Our students also provide in-depth Constitutional research on intellectually stimulating issues.  Where research is done in support of active litigation, students are encouraged to attend any proceedings that take place.  Where possible, we endeavour to bring each of our articling students to the Supreme Court of Canada.

Priority is given to applicants with excellent academic credentials, strong research skills, interest in litigation, and a demonstrated commitment to constitutional law and policy. We believe that creativity is fostered by intelligent open minds, and that candidates from diverse backgrounds with a shared commitment to the highest ideals of public service foster that environment.

Summer Law

We provide summer law students with a stimulating experience in a collegial work environment.  Like our articling students, our summer law students are involved in all stages of our files. Our summer law students are provided with a mentor to provide support, guidance and feedback. Many of our summer law students return to our office for their articles.

Why choose us

"I can't imagine there's anywhere else one could article and get the in-depth look at Constitutional law, and Constitutional practice, that I got at the Constitutional Law Branch. The opportunity to focus on this area of law full time was incredible." Former Articling Student

We do what many law students dream of – Constitutional law – every day.  We offer a work experience not available elsewhere: the opportunity to engage on a daily basis with some of the most important legal and public policy issues arising in the country today.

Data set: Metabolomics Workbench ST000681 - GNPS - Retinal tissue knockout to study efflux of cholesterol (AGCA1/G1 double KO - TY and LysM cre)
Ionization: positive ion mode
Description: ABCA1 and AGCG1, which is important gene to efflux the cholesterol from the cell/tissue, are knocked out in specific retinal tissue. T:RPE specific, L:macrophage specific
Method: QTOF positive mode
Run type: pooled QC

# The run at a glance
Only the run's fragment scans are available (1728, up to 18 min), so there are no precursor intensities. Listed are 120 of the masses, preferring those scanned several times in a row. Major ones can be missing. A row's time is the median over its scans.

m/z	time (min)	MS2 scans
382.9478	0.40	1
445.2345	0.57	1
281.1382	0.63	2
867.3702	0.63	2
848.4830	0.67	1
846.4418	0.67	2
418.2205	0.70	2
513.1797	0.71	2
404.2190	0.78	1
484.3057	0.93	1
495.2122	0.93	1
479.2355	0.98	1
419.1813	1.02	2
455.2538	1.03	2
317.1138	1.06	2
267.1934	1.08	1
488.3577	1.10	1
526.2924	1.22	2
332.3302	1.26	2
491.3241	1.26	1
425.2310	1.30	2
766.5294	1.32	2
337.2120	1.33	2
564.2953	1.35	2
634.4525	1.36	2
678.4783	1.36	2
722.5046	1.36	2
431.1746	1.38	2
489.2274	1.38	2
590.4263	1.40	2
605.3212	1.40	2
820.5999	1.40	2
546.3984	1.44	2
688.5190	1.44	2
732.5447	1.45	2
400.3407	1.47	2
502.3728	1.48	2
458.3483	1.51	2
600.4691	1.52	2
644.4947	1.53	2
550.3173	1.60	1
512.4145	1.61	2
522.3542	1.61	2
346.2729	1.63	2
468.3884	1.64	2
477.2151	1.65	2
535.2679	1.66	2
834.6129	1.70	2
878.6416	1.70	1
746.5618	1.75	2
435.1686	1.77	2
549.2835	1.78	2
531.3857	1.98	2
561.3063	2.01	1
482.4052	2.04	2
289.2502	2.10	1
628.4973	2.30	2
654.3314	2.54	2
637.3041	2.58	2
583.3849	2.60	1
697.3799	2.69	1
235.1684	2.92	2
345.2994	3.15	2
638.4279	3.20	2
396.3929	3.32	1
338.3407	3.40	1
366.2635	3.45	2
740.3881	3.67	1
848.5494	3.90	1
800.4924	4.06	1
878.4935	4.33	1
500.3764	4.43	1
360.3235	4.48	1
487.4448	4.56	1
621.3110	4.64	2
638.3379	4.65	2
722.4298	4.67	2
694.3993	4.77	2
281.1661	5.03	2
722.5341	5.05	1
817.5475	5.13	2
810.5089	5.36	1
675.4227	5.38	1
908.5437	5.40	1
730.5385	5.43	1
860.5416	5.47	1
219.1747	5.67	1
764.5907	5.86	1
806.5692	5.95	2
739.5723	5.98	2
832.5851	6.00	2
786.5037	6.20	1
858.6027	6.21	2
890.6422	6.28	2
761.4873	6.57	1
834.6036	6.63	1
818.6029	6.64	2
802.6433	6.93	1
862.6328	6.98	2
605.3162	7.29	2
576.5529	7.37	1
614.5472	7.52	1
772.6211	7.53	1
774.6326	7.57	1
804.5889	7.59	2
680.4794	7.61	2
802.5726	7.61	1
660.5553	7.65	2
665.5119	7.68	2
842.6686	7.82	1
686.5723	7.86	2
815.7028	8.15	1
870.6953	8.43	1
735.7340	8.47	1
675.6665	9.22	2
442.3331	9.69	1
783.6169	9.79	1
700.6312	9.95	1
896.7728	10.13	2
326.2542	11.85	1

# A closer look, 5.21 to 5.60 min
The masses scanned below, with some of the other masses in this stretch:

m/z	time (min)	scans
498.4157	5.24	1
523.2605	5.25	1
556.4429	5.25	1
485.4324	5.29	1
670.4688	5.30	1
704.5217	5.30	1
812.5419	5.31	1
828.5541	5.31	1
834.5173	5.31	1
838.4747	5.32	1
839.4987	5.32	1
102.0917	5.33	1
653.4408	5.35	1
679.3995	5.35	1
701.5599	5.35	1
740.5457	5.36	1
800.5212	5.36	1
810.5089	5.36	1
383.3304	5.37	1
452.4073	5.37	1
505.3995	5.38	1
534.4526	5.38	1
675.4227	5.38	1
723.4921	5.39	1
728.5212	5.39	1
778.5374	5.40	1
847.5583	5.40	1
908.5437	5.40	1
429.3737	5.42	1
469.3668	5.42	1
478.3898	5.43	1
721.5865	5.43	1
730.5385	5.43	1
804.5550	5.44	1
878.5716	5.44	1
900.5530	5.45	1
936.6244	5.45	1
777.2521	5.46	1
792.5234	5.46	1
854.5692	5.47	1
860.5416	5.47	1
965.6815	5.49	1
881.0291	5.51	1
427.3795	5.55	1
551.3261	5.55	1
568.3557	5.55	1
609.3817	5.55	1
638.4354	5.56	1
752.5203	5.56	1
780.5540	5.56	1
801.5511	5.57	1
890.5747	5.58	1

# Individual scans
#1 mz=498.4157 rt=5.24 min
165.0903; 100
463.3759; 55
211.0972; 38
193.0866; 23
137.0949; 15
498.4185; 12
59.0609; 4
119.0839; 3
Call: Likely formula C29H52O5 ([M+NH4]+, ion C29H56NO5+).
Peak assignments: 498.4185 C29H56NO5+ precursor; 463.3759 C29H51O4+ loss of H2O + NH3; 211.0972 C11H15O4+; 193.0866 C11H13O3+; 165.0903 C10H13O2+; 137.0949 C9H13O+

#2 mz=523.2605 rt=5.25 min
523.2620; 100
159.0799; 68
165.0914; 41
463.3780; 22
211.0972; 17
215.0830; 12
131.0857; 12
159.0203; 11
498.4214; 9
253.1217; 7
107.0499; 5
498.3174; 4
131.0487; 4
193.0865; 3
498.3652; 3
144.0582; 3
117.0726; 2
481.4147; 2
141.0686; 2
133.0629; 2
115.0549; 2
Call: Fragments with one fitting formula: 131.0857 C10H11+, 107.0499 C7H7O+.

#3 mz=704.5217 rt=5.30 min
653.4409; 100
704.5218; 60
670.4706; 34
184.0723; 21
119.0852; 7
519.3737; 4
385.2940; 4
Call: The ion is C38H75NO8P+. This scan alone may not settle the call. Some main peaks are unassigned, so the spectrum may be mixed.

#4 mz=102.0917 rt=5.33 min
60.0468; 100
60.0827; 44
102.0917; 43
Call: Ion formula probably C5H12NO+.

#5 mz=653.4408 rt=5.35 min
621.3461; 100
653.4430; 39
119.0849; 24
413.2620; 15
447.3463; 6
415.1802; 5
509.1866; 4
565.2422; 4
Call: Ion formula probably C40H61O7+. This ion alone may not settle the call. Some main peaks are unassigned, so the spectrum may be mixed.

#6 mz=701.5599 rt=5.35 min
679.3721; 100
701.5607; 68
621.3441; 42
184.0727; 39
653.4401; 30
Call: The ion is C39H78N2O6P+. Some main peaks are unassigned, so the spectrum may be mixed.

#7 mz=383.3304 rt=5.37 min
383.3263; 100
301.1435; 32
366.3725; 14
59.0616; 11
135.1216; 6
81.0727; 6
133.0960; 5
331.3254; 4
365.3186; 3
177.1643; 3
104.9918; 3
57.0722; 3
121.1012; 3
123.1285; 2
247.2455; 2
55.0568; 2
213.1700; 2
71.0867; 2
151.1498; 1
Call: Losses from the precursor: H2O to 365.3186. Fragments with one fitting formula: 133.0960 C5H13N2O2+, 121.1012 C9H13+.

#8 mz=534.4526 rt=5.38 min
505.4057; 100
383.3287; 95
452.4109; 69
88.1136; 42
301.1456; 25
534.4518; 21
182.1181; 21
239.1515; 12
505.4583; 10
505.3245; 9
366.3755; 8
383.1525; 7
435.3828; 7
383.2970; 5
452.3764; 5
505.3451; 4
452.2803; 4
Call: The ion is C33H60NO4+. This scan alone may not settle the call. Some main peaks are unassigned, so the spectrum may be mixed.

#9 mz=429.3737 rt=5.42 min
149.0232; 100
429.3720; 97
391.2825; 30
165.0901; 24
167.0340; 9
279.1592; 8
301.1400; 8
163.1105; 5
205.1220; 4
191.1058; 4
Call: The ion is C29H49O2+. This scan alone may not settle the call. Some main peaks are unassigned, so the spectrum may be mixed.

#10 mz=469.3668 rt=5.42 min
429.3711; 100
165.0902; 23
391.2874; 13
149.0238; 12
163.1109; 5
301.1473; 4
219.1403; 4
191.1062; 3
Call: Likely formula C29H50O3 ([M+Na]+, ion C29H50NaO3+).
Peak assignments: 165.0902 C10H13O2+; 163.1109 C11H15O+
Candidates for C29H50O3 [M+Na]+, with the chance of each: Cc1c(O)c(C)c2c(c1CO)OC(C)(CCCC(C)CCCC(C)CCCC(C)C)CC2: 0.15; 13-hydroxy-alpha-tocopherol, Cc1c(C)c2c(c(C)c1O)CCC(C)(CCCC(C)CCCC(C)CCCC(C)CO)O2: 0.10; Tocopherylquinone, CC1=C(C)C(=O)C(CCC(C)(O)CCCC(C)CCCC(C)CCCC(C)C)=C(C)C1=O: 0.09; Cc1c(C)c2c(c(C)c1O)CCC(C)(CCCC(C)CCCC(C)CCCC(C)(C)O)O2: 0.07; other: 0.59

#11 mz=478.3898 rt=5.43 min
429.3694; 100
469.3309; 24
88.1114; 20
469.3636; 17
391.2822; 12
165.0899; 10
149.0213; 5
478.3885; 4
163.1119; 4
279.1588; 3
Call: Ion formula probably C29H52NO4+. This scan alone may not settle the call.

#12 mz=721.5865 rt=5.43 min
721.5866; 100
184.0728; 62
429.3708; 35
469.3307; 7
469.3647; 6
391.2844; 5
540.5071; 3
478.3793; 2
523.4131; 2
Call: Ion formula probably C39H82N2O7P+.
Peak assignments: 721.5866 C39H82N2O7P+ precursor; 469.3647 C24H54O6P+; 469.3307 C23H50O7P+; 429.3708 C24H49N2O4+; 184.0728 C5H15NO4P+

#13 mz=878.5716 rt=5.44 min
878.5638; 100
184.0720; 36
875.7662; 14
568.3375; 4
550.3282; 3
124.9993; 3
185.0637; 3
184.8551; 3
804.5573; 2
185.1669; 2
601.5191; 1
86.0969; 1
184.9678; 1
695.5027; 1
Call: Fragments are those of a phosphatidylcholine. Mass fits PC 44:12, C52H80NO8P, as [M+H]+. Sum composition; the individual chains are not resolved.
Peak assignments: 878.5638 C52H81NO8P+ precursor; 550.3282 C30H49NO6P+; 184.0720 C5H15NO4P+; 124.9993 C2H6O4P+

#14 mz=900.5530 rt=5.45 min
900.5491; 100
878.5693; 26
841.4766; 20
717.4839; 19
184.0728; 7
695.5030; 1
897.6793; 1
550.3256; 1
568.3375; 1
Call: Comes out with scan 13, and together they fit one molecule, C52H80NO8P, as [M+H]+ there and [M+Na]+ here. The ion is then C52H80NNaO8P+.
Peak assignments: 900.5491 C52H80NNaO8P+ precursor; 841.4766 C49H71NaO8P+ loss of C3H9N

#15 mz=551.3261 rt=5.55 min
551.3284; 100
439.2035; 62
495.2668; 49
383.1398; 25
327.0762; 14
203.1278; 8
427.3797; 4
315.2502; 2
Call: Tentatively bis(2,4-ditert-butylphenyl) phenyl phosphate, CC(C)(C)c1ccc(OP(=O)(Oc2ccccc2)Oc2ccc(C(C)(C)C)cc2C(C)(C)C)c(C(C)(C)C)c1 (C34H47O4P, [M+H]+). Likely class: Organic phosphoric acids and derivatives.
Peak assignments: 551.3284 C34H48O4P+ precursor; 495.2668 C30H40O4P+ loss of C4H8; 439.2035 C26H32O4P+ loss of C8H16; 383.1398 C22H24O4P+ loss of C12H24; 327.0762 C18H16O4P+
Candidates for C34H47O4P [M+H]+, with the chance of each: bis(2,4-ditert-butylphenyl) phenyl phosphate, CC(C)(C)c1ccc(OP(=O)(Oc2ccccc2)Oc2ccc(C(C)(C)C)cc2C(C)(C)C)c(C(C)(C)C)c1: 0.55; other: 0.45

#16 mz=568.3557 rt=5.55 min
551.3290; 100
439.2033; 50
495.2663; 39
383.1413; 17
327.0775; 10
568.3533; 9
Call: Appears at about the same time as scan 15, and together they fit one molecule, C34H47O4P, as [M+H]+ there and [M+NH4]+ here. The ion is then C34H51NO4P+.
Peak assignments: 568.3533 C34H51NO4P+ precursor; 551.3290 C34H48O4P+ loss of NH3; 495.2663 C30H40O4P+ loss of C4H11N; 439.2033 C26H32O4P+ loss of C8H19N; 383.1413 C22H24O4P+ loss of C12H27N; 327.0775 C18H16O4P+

Our students are supported and evaluated throughout their time with us. While the counsel who assigns work on a file provides day-to-day supervision on that file, we have a mentoring system in place to advise our students on issues as they arise and provide feedback on work performed. Each student mentor is responsible for ensuring the students have a fulfilling, varied, and balanced articling experience. In addition to the MAG-wide educational opportunities, our students can attend a series of junior counsel seminars that provide practical information and advice. Our students may also attend educational programs presented by the Law Society of Upper Canada, the Canadian and Ontario Bar Associations, or the Advocates’ Society.

Distinguished former counsel in our office include:

  • Janet E. Minor, Treasurer of the Law Society of Upper Canada
  • Hon. Justice Robert E. Charney, Ontario Superior Court of Justice
  • Hon. Justice Shaun Nakatsuru, Ontario Court of Justice
  • Hon. Justice John Cavarzan, Ontario Superior Court of Justice
  • Arif Virani, MP for Parkdale-High Park and Parliamentary Secretary to the Minister of Canadian Heritage (Multiculturalism)
  • The late David W. Mundell, Q.C.
  • Carol Creighton, Q.C.
  • Elizabeth Goldberg, past CEO, Law Foundation of Ontario
  • Tanya Lee, CEO, Law Foundation of Ontario
  • Lori Sterling, Deputy Minister of Labour, Government of Canada
  • Prof. Lorraine E. Weinrib, University of Toronto Faculty of Law
  • Prof. Timothy Macklem, Head of School of Law, King’s College London

Contact us

Joshua Hunter, Counsel
Chair, Constitutional Law Branch Student Committee